Categories

End of the Earth

End of the Earth

End of the Earth

Traveller

20 August 2016

 

Tatyana Leonov journeys to an otherworldly land of glaciers and lakes.

ave you been to the end of the earth? I have. It took less than 40 hours to get to Patagonia, but as soon as I arrived I felt a million miles away.

A land of glistening glacier peaks and dazzling blue lakes, vast open plains and star-flooded nights. I’d seen photographs and I was ready for the extraordinary . . . but nothing prepares you for the real thing.

Patagonia is the southernmost tip of South America, a rugged and beautiful area shared between Chile and Argentina. Torres del Paine National Park in Chile, notorious for its ravishing landscape, was my destination.

Although people flock here in summer, the magic happens come wintertime. Most tourists leave, the wind drops and sometimes snow begins to fall.

The flight there is a long one: Sydney to Santiago via Auckland, Santiago to Punta Arenas via Puerto Montt. Then there’s a four- hour drive to the park. It sounds likealongtime–anditis–butI’d travel 10 times the distance just to get here again.

I arrive to explora Patagonia (explora is a luxury lodging and exploration company), not sure what time it is ... or even what day. When I step out of the car the crisp air on my skin pulls me out of my zombie-like state and gazing up at an inky-black sky my stomach fills with butterflies in anticipation. I try to sleep, but end up staring at the ceiling feeling like a little kid on Christmas Eve, wishing the night would pass quickly.

I wake to the most beautiful view I’ve ever seen. An iridescent turquoise lake sparkles in the early morning sun; slate-coloured clouds drift by, revealing jagged snow-cloaked mountains underneath; there’s a magical stillness in the air. It’s hard to look away, but the thought of exploring the park gets me out of bed.

We start with the Grey Beach hike; an easy 5.5 kilometre walk that coils its way through three different terrains. We begin the trek in a lenga tree forest, then walk along the grey-sand beach and finish up at a lookout before turning back. My pace slows drastically once I’m on the beach. The electric-blue icebergs in the water – gleaming fragments that have split from the mighty Grey Glacier – have me mesmerised.

Most travellers come to Torres del Paine to trek. It’s one of the park’s greatest assets, with plenty of options – all with breathtaking scenery. The W Trek is one of the most legendary options – a 75 kilometre ramble that weaves in and out of the Cordillera del Paine mountains, passing hanging glaciers, shimmering lakes and granite summits.

We spend all day hiking there and back, first trekking through Ascencio Valley, then ascending up the mountain to the famed viewpoint. The last 45 minutes are the most challenging. We are rewarded with a vista of a lake so azure-blue it hurts my eyes. Behind it the three famous peaks swell as if they’ve come out of nowhere, like three kings watching over their kingdom.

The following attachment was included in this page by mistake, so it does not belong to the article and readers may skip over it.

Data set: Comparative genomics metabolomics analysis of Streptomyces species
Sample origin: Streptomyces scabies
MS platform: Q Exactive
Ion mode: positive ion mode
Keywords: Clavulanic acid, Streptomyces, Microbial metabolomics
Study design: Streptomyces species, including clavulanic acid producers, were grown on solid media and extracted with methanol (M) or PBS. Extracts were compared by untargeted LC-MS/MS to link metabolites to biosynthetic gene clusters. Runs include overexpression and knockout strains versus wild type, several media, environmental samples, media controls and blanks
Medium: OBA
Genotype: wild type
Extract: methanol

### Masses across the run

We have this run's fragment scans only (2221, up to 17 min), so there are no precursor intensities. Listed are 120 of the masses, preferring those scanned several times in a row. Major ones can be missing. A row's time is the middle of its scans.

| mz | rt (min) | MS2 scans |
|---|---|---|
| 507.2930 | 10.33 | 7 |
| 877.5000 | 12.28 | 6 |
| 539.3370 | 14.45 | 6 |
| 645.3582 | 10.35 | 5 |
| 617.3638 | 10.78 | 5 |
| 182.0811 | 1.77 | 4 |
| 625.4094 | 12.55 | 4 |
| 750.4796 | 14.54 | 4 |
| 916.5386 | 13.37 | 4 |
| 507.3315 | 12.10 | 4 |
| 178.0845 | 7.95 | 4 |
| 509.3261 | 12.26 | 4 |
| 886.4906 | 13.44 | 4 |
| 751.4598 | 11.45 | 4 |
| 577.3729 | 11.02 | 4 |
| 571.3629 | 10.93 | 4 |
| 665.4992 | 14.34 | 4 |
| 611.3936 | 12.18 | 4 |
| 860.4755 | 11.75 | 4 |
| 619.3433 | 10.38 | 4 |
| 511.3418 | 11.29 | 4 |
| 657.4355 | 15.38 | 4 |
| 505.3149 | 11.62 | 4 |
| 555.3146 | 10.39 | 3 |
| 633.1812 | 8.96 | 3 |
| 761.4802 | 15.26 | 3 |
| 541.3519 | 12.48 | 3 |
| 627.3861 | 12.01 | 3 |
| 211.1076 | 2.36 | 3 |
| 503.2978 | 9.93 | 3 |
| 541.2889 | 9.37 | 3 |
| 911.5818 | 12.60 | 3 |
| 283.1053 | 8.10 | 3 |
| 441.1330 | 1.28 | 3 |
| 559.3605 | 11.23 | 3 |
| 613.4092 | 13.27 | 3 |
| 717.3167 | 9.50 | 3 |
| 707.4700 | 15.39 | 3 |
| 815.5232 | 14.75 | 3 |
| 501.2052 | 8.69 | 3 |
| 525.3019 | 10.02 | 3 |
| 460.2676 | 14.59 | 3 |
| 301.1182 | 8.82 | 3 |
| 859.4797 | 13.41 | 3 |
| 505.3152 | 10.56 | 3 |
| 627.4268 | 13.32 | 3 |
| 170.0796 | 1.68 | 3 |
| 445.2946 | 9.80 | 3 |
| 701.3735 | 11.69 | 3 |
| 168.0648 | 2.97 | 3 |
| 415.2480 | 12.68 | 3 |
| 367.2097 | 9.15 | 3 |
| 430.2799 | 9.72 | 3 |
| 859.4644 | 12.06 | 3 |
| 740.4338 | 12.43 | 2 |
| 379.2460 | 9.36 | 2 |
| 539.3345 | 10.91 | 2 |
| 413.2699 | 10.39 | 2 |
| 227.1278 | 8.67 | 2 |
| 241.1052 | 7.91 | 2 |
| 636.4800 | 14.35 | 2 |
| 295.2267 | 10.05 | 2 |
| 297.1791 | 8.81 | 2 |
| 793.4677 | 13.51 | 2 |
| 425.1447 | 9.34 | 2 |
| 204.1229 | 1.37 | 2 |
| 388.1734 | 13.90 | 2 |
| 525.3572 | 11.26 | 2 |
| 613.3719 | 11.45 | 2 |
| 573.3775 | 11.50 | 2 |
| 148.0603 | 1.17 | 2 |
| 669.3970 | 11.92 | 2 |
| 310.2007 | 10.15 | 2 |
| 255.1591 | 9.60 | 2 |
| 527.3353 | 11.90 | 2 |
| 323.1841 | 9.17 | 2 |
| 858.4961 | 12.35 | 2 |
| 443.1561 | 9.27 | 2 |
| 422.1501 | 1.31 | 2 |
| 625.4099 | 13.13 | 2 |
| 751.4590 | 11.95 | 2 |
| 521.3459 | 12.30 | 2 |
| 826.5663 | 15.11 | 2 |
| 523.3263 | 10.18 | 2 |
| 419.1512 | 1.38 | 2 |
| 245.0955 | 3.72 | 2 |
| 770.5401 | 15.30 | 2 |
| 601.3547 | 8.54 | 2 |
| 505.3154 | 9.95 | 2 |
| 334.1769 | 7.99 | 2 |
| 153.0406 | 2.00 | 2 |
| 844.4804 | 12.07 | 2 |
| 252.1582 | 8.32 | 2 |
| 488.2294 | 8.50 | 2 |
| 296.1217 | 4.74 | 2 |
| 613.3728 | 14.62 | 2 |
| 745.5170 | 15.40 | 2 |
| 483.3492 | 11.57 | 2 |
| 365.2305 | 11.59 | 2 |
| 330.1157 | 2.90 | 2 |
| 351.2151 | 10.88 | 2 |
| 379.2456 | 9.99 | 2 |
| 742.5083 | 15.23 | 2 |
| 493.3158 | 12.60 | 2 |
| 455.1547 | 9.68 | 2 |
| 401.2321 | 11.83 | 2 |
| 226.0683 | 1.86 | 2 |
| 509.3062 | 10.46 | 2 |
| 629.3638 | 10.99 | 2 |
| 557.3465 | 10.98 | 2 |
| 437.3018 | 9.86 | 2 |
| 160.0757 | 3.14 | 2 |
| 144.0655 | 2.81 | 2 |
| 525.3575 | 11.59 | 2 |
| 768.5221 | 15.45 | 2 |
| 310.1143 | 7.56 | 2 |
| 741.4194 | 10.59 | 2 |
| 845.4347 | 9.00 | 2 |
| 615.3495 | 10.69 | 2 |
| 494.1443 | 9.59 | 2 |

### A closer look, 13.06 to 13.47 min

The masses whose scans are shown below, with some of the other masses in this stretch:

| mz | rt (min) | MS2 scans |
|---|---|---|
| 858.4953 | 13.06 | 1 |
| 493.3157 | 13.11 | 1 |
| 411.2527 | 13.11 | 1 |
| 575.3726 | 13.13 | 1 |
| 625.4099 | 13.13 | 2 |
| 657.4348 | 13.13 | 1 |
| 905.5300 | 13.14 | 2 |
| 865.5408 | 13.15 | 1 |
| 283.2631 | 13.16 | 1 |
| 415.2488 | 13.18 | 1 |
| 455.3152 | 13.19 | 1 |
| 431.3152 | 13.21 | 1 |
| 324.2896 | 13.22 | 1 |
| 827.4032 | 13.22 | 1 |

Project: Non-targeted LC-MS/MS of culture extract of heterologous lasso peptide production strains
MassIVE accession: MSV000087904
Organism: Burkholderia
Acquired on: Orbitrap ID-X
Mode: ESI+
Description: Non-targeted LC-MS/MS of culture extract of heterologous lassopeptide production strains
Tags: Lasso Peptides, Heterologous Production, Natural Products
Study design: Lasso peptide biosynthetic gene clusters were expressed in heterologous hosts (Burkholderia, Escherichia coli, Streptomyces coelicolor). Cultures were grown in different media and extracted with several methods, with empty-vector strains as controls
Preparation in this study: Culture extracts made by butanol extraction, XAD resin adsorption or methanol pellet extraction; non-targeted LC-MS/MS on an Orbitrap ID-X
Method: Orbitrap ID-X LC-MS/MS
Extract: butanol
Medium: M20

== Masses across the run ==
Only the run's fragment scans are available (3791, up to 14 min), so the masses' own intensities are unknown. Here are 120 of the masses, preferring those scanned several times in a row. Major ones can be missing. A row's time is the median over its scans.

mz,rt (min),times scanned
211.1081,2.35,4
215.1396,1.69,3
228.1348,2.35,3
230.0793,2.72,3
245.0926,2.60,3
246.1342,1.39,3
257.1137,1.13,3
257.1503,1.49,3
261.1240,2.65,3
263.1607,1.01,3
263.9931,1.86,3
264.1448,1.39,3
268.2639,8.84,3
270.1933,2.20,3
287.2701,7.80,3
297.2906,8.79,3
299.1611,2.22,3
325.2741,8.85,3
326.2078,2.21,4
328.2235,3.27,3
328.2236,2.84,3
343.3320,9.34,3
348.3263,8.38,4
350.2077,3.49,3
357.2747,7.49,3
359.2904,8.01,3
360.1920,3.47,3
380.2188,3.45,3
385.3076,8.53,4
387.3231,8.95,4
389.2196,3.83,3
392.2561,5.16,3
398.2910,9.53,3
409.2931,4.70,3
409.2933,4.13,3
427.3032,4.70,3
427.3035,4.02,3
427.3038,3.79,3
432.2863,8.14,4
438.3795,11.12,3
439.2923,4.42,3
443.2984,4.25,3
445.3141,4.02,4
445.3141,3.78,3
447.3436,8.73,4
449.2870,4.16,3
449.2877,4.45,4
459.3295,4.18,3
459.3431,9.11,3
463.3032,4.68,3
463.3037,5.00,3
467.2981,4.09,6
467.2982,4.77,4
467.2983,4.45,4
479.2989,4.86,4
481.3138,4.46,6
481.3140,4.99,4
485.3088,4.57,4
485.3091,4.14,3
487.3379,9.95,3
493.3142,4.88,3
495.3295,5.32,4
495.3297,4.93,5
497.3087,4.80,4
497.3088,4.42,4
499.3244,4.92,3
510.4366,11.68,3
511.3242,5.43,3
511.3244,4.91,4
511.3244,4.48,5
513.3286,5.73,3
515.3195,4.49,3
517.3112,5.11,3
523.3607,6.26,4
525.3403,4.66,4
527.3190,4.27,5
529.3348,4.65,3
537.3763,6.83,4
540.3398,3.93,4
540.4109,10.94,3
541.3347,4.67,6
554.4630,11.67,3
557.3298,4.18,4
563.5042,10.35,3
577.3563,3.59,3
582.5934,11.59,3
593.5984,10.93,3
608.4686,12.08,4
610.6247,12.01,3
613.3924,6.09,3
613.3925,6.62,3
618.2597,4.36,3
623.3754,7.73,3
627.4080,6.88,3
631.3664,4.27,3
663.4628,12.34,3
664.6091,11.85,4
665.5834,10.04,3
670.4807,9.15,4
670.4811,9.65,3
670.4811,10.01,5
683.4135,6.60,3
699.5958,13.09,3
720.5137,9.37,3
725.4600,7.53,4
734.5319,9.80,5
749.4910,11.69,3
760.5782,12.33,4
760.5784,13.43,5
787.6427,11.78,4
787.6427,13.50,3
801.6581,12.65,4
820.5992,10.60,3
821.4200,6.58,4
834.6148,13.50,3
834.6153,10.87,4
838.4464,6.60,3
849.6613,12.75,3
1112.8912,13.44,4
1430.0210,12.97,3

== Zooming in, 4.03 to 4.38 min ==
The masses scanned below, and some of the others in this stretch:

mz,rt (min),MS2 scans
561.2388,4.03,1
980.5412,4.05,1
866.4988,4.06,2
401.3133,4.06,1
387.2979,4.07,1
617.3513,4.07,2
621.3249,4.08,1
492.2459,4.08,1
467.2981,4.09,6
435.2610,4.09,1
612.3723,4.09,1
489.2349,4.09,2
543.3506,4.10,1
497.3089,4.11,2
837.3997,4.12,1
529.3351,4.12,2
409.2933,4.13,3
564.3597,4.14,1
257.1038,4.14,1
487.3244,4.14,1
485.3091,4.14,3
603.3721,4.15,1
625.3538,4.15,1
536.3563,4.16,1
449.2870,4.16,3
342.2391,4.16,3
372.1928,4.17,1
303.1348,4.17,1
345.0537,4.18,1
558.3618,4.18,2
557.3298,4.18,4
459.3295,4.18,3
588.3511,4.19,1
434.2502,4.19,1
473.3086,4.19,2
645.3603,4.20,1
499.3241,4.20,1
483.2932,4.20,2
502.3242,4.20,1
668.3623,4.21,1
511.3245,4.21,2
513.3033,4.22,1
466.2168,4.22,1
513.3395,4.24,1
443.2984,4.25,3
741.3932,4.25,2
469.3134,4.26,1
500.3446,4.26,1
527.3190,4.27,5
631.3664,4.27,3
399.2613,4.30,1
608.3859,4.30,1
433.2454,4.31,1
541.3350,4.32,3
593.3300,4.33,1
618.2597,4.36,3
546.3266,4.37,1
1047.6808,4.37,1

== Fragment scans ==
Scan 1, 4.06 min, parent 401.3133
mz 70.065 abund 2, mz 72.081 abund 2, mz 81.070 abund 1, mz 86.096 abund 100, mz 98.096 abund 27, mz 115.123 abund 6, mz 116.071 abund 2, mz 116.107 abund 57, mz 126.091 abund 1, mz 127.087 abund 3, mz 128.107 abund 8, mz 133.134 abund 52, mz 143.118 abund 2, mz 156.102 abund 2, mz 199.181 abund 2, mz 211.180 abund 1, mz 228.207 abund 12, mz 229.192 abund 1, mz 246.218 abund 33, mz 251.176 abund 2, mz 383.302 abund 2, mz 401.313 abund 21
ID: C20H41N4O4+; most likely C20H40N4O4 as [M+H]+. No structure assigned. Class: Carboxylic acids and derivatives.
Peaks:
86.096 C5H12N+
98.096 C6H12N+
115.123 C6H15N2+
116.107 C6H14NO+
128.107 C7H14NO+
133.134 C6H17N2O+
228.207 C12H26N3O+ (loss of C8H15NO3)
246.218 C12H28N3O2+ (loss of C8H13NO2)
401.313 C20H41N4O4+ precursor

If someone were to ask me what the highlight of my trip was, I wouldn’t be able to choose just one. Waking up to a panorama that was so magnificent it took me a while to register it was real; trekking to the base of the towers and being gifted with another one of those preposterously beautiful views – it’s all one long dose of incredible.

Horse riding with the gauchos is definitely on my ‘‘best of Patagonia’’ list and explora is the only company in the park that offers horse riding in collaboration with the local cowboys, or gauchos as they are known. The horses are raised to work in the park and trained extensively before visitors are able to ride them.

Four gauchos donning side- worn berets and elaborate belt buckles greet us when we arrive, two disappearing soon after to tend to the horses while Lonardo and Xavier – the two gauchos leading the ride today – help us saddle up.

We trot along flat grassland, a sea of endless yellows and browns, as the winter sun warms our backs. Lonardo and Xavier loosen up; they are in their prime on horseback and they laugh and joke as they lead us on a journey through paradise.

Post-ride we share a cup of ‘‘mate’’ tea, a bitter herbal concoction, with the gauchos in their cosy kitchen. An integral part of gaucho culture, the tea-drinking ritual involves one gaucho brewing and refilling the tea. One cup is passed from person to person, then refilled and passed around again until you say ‘‘gracias’’, indicating that you’ve had enough. Three cups in and I’ve had my quota, but I can’t help but keep accepting the tea when it comes my way.

I know that as soon as I say ‘‘gracias’’ it will be time to leave. And having experienced Patagonia, no one ever wants to do that.

TRIP NOTES

MORE INFORMATION

Chile.travel

GETTING THERE

LATAM Airlines operates seven one-stop flights each week from Sydney to Santiago with onward connections to Punta Arenas. LATAM also offers non-stop flights between Sydney and Santiago four times a week in codeshare partnership with Oneworld partner airlines. See latam.com

STAYING/TOURING THERE

All 49 rooms at Explora Patagonia come with magnificent mountain or lake views. Three-night minimum stays include all meals, drinks, excursions and airport transfers. See explora.com.

Tatyana Leonov was a guest of Explora and LATAM Airlines.

View From The Top

View From The Top

Spice Trail

Spice Trail